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    Key 1929 Saint-Gaudens Twenty, MS66
    One of the Finest Examples Known

    1929 $20 MS66 PCGS. CAC. Like so many other issues in this fabled and fabulous series, the 1929 Saint-Gaudens was once considered a major rarity, only to see its position somewhat eroded over time as the repatriations of overseas caches of coins occur. Today it is still a scarcity and expensive, but examples are available for a price, as nearly 300 examples are certified between NGC and PCGS. Most of those coins, in fact the vast majority, are MS64 or less, although the MS64 grade represents the bulk of the certified coinage for the issue. Between NGC and PCGS, 149 pieces fall into that near-Gem grade level. At the Gem or MS65 level the number certified plummets sharply, and in MS66 the total drops even more radically. There are 26 Gem pieces certified, and only six coins at both services combined have achieved the Premium Gem or MS66 level, including the present piece. All of the above totals, of course, almost certainly include unknown but considerable numbers of resubmissions.
    Bowers' Guide Book of Double Eagle Gold Coins aptly calls the 1929 issue a "changing rarity in modern times," although we disagree with his lumping it with the common 1922-1928 Saint-Gaudens pieces when he says, "Now, many collections will end with the 1929 date instead of 1928 as formerly." Au contraire, we believe the 1929 date will always remain associated with the various legendary issues including the 1930-S, 1931, 1931-D, and 1932. While the latter pieces are notably rarer than the 1929, the association is apt for two reasons: First, because all of the group were issued during the Great Depression, and second, the 1929 is orders of magnitude rarer than the earlier Philadelphia Mint dates from 1922 to 1928.
    Bowers' estimate of 1,250 to 1,750 pieces extant also appears wildly optimistic, given the certified totals and the distant probability of many more examples remaining undiscovered. In The Coinage of Augustus Saint-Gaudens as Illustrated by the Phillip H. Morse Collection, the authors note, "It seems highly unlikely that any sizeable quantity of an expensive coin such as the 1929 Saint could exist without being certified. Around 40 pieces were discovered in England in 1984, but we are not aware of any other sizeable holdings of this issue that have been uncovered recently."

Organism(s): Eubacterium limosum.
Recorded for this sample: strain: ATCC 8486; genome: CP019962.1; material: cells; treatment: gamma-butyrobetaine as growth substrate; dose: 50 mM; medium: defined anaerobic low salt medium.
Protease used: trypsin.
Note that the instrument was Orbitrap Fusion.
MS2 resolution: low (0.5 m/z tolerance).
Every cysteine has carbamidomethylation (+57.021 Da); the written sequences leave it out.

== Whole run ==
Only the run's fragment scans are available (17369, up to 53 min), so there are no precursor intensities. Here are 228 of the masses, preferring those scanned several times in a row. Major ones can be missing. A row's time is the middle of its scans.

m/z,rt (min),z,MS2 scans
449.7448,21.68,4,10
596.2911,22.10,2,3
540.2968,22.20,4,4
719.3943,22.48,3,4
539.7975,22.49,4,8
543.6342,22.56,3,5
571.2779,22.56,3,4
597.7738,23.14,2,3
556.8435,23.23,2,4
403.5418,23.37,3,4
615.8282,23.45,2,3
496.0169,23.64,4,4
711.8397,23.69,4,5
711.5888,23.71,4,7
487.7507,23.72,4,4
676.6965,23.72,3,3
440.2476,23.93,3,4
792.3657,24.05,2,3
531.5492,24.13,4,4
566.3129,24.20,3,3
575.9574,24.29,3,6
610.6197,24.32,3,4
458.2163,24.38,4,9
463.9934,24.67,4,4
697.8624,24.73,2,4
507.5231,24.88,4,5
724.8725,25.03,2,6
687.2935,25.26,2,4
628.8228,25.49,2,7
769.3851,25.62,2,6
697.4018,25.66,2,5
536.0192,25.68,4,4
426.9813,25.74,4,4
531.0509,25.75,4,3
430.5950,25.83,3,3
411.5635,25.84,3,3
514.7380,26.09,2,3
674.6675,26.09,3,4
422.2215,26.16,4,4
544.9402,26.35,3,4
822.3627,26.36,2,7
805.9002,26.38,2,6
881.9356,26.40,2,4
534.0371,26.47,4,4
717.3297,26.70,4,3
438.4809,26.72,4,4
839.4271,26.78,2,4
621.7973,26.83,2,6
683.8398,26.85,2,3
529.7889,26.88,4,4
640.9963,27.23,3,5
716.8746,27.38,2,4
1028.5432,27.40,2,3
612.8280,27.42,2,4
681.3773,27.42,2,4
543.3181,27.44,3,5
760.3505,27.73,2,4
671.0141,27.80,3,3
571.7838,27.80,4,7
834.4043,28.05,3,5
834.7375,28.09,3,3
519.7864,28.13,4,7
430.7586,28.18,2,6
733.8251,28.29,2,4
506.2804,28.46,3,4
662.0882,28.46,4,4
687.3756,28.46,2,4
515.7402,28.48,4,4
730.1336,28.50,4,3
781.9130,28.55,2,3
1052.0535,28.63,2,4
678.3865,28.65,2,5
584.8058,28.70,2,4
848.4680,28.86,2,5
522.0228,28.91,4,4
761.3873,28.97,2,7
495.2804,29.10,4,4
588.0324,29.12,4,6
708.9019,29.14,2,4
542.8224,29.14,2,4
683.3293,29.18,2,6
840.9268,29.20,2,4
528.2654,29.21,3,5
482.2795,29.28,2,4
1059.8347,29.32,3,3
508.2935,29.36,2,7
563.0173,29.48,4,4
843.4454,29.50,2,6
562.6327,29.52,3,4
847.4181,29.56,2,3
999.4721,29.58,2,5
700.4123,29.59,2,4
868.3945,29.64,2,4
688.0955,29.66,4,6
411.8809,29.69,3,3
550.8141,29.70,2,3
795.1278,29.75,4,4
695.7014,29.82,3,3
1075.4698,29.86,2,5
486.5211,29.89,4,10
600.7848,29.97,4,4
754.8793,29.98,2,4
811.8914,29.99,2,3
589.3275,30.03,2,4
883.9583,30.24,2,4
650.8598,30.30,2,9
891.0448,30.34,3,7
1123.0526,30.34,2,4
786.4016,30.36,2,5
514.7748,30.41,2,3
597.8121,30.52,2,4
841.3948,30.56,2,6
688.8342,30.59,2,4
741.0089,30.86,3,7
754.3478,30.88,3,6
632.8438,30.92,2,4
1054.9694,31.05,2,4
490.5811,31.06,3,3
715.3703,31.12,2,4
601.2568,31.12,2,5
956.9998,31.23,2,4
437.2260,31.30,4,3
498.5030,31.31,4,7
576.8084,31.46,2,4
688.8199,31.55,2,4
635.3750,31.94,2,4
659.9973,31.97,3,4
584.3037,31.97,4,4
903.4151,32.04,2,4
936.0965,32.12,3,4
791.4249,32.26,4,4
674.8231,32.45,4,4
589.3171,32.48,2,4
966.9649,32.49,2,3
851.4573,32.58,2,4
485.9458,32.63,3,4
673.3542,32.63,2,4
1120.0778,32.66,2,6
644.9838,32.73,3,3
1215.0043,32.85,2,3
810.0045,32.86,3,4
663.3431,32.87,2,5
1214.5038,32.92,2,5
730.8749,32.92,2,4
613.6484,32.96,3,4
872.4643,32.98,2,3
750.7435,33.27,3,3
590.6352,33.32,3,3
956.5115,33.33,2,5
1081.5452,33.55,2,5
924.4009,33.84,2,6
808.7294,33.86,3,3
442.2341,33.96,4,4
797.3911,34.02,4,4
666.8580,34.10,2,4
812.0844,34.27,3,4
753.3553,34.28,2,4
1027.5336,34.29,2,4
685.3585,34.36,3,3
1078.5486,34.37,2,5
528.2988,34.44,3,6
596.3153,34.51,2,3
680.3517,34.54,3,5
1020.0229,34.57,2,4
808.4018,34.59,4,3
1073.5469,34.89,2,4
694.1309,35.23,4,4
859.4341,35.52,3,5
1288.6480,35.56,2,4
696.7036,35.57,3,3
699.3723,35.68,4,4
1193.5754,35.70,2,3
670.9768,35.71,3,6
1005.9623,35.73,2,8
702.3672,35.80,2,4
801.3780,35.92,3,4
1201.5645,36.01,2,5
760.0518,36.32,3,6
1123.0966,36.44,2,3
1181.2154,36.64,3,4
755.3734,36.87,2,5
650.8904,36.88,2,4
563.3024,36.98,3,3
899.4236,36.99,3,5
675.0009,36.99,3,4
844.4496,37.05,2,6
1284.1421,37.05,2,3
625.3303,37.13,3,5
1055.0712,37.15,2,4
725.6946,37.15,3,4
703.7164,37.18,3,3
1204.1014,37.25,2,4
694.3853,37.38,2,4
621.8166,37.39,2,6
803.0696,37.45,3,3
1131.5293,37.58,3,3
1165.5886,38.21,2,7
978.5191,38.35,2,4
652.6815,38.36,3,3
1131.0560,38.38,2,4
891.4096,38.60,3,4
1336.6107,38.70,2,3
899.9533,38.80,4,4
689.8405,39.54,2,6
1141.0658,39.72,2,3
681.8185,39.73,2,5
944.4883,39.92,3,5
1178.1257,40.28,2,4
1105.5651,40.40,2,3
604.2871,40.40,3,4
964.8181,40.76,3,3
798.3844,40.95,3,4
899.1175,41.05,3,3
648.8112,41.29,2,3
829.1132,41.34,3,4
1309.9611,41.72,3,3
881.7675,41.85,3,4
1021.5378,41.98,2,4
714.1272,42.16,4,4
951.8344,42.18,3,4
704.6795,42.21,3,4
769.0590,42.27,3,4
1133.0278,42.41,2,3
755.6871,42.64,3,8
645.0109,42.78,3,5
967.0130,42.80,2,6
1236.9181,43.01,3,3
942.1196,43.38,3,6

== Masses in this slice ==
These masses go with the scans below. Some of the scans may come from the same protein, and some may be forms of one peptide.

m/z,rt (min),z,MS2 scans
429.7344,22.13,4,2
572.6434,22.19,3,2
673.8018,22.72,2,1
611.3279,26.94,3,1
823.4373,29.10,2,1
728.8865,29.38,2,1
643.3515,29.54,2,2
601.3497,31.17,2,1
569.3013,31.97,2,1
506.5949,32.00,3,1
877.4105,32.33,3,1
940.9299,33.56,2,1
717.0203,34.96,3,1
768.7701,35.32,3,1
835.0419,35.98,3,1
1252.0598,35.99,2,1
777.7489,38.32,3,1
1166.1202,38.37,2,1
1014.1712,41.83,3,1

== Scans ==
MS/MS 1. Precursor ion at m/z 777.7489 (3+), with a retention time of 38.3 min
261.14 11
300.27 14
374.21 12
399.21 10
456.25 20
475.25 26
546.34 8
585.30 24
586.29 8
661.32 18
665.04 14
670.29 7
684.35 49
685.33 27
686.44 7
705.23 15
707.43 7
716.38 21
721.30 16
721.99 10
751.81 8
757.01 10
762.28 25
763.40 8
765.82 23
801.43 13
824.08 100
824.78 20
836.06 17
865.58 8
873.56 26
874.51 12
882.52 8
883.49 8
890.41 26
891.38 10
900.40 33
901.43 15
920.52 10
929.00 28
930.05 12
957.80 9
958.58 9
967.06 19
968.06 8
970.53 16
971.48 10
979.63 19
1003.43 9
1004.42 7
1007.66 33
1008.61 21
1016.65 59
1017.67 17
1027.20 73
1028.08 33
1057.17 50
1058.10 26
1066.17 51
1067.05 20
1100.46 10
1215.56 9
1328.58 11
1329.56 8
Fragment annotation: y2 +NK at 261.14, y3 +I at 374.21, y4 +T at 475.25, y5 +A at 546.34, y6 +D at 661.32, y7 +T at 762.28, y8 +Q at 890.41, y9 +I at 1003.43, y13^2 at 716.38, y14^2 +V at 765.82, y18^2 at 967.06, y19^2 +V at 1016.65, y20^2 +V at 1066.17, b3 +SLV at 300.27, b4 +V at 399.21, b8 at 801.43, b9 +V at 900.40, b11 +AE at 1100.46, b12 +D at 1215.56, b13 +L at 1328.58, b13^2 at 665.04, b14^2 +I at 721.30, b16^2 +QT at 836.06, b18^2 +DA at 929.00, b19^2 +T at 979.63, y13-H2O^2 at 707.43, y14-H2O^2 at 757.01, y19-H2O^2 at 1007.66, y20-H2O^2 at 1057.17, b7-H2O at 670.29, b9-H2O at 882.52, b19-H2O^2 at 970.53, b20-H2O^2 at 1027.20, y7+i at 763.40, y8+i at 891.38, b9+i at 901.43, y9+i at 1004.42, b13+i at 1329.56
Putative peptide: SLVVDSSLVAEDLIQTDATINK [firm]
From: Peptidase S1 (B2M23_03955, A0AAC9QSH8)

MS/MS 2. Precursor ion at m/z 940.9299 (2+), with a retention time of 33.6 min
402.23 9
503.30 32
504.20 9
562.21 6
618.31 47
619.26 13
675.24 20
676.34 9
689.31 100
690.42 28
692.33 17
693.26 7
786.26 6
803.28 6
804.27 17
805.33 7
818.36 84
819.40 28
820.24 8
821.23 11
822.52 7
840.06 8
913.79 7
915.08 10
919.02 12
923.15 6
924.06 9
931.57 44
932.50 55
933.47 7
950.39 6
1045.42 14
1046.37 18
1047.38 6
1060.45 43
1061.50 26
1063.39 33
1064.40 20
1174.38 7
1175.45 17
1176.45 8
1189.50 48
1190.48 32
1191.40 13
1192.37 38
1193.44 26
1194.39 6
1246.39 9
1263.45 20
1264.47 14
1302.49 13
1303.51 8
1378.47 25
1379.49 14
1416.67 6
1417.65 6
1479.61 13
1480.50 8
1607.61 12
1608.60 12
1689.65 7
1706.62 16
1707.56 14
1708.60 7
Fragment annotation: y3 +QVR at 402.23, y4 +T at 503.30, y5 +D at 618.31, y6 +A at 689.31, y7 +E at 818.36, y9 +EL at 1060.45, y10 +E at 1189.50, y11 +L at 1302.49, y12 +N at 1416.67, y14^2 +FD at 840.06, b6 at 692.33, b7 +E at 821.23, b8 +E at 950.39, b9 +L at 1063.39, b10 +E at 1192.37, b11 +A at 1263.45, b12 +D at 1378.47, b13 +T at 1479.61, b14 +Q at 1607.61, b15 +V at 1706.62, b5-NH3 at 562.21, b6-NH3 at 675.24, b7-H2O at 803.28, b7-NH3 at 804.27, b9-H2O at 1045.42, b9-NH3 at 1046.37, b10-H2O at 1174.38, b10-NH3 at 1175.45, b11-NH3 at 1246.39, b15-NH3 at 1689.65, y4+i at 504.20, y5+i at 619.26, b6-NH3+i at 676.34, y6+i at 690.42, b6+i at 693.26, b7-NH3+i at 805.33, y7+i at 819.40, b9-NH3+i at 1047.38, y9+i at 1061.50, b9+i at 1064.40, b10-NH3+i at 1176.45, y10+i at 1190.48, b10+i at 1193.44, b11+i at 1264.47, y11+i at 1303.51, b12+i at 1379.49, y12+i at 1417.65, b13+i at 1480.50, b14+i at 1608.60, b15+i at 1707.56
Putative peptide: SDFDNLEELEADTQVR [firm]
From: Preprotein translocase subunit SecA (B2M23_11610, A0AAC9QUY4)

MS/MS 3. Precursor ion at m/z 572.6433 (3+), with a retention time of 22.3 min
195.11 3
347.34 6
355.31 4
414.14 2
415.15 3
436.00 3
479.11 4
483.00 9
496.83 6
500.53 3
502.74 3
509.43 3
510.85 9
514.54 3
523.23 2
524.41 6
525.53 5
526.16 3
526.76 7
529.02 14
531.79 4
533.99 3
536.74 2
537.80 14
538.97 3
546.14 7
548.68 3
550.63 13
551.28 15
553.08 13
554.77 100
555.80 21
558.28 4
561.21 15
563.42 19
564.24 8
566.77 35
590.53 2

It is extremely telling and significant that the present MS66 specimen is even finer than either of the Morse Collection pieces, an MS65 that brought $97,750 and an MS64 that yielded $35,938 in the 2005 FUN Auction (Heritage, 11/2005, lots 6707-6708). In point of fact, this is one of only five MS66 pieces certified at PCGS, with a single MS66 at NGC, and there are none finer at either service (8/08).
    Exuberant cartwheel luster, more frosty than satiny, radiates from each side of this lovely coin. The centers are apricot-gold, while the peripheries on each side show tinges of mint-green. There are no singular abrasions on either side, and the strike is pleasingly bold. The latter characteristic is typical of the 1929 issue, which generally comes well struck. (Registry values: N1)

    Coin Index Numbers: (NGC ID# 26GL, PCGS# 9190)

    Weight: 33.44 grams

    Metal: 90% Gold, 10% Copper

    Learn more at the Newman Numismatic Portal at Washington University in St. Louis.

    View Certification Details from PCGS

    Auction Info

    Auction Dates
    September, 2008
    17th-21st Wednesday-Sunday
    Bids + Registered Phone Bidders: 20
    Lot Tracking Activity: N/A
    Page Views: 5,320

    Buyer's Premium per Lot:
    15% of the successful bid (minimum $9) per lot.

    Saint-Gaudens Double Eagles as Illustrated by the Phillip H. Morse and Steven Duckor Collections
    Revised Edition by Roger Burdette, and edited by James L. Halperin and Mark Van Winkle

    Saint-Gaudens Double Eagles is an issue-by-issue examination of this artistically inspired series of gold coins. Each date and mintmark is reviewed with up-to-date information, much of which has never been previously published. The book is based on two extraordinary collections: The Phillip H. Morse Collection and the Dr. and Mrs. Steven L. Duckor Collection.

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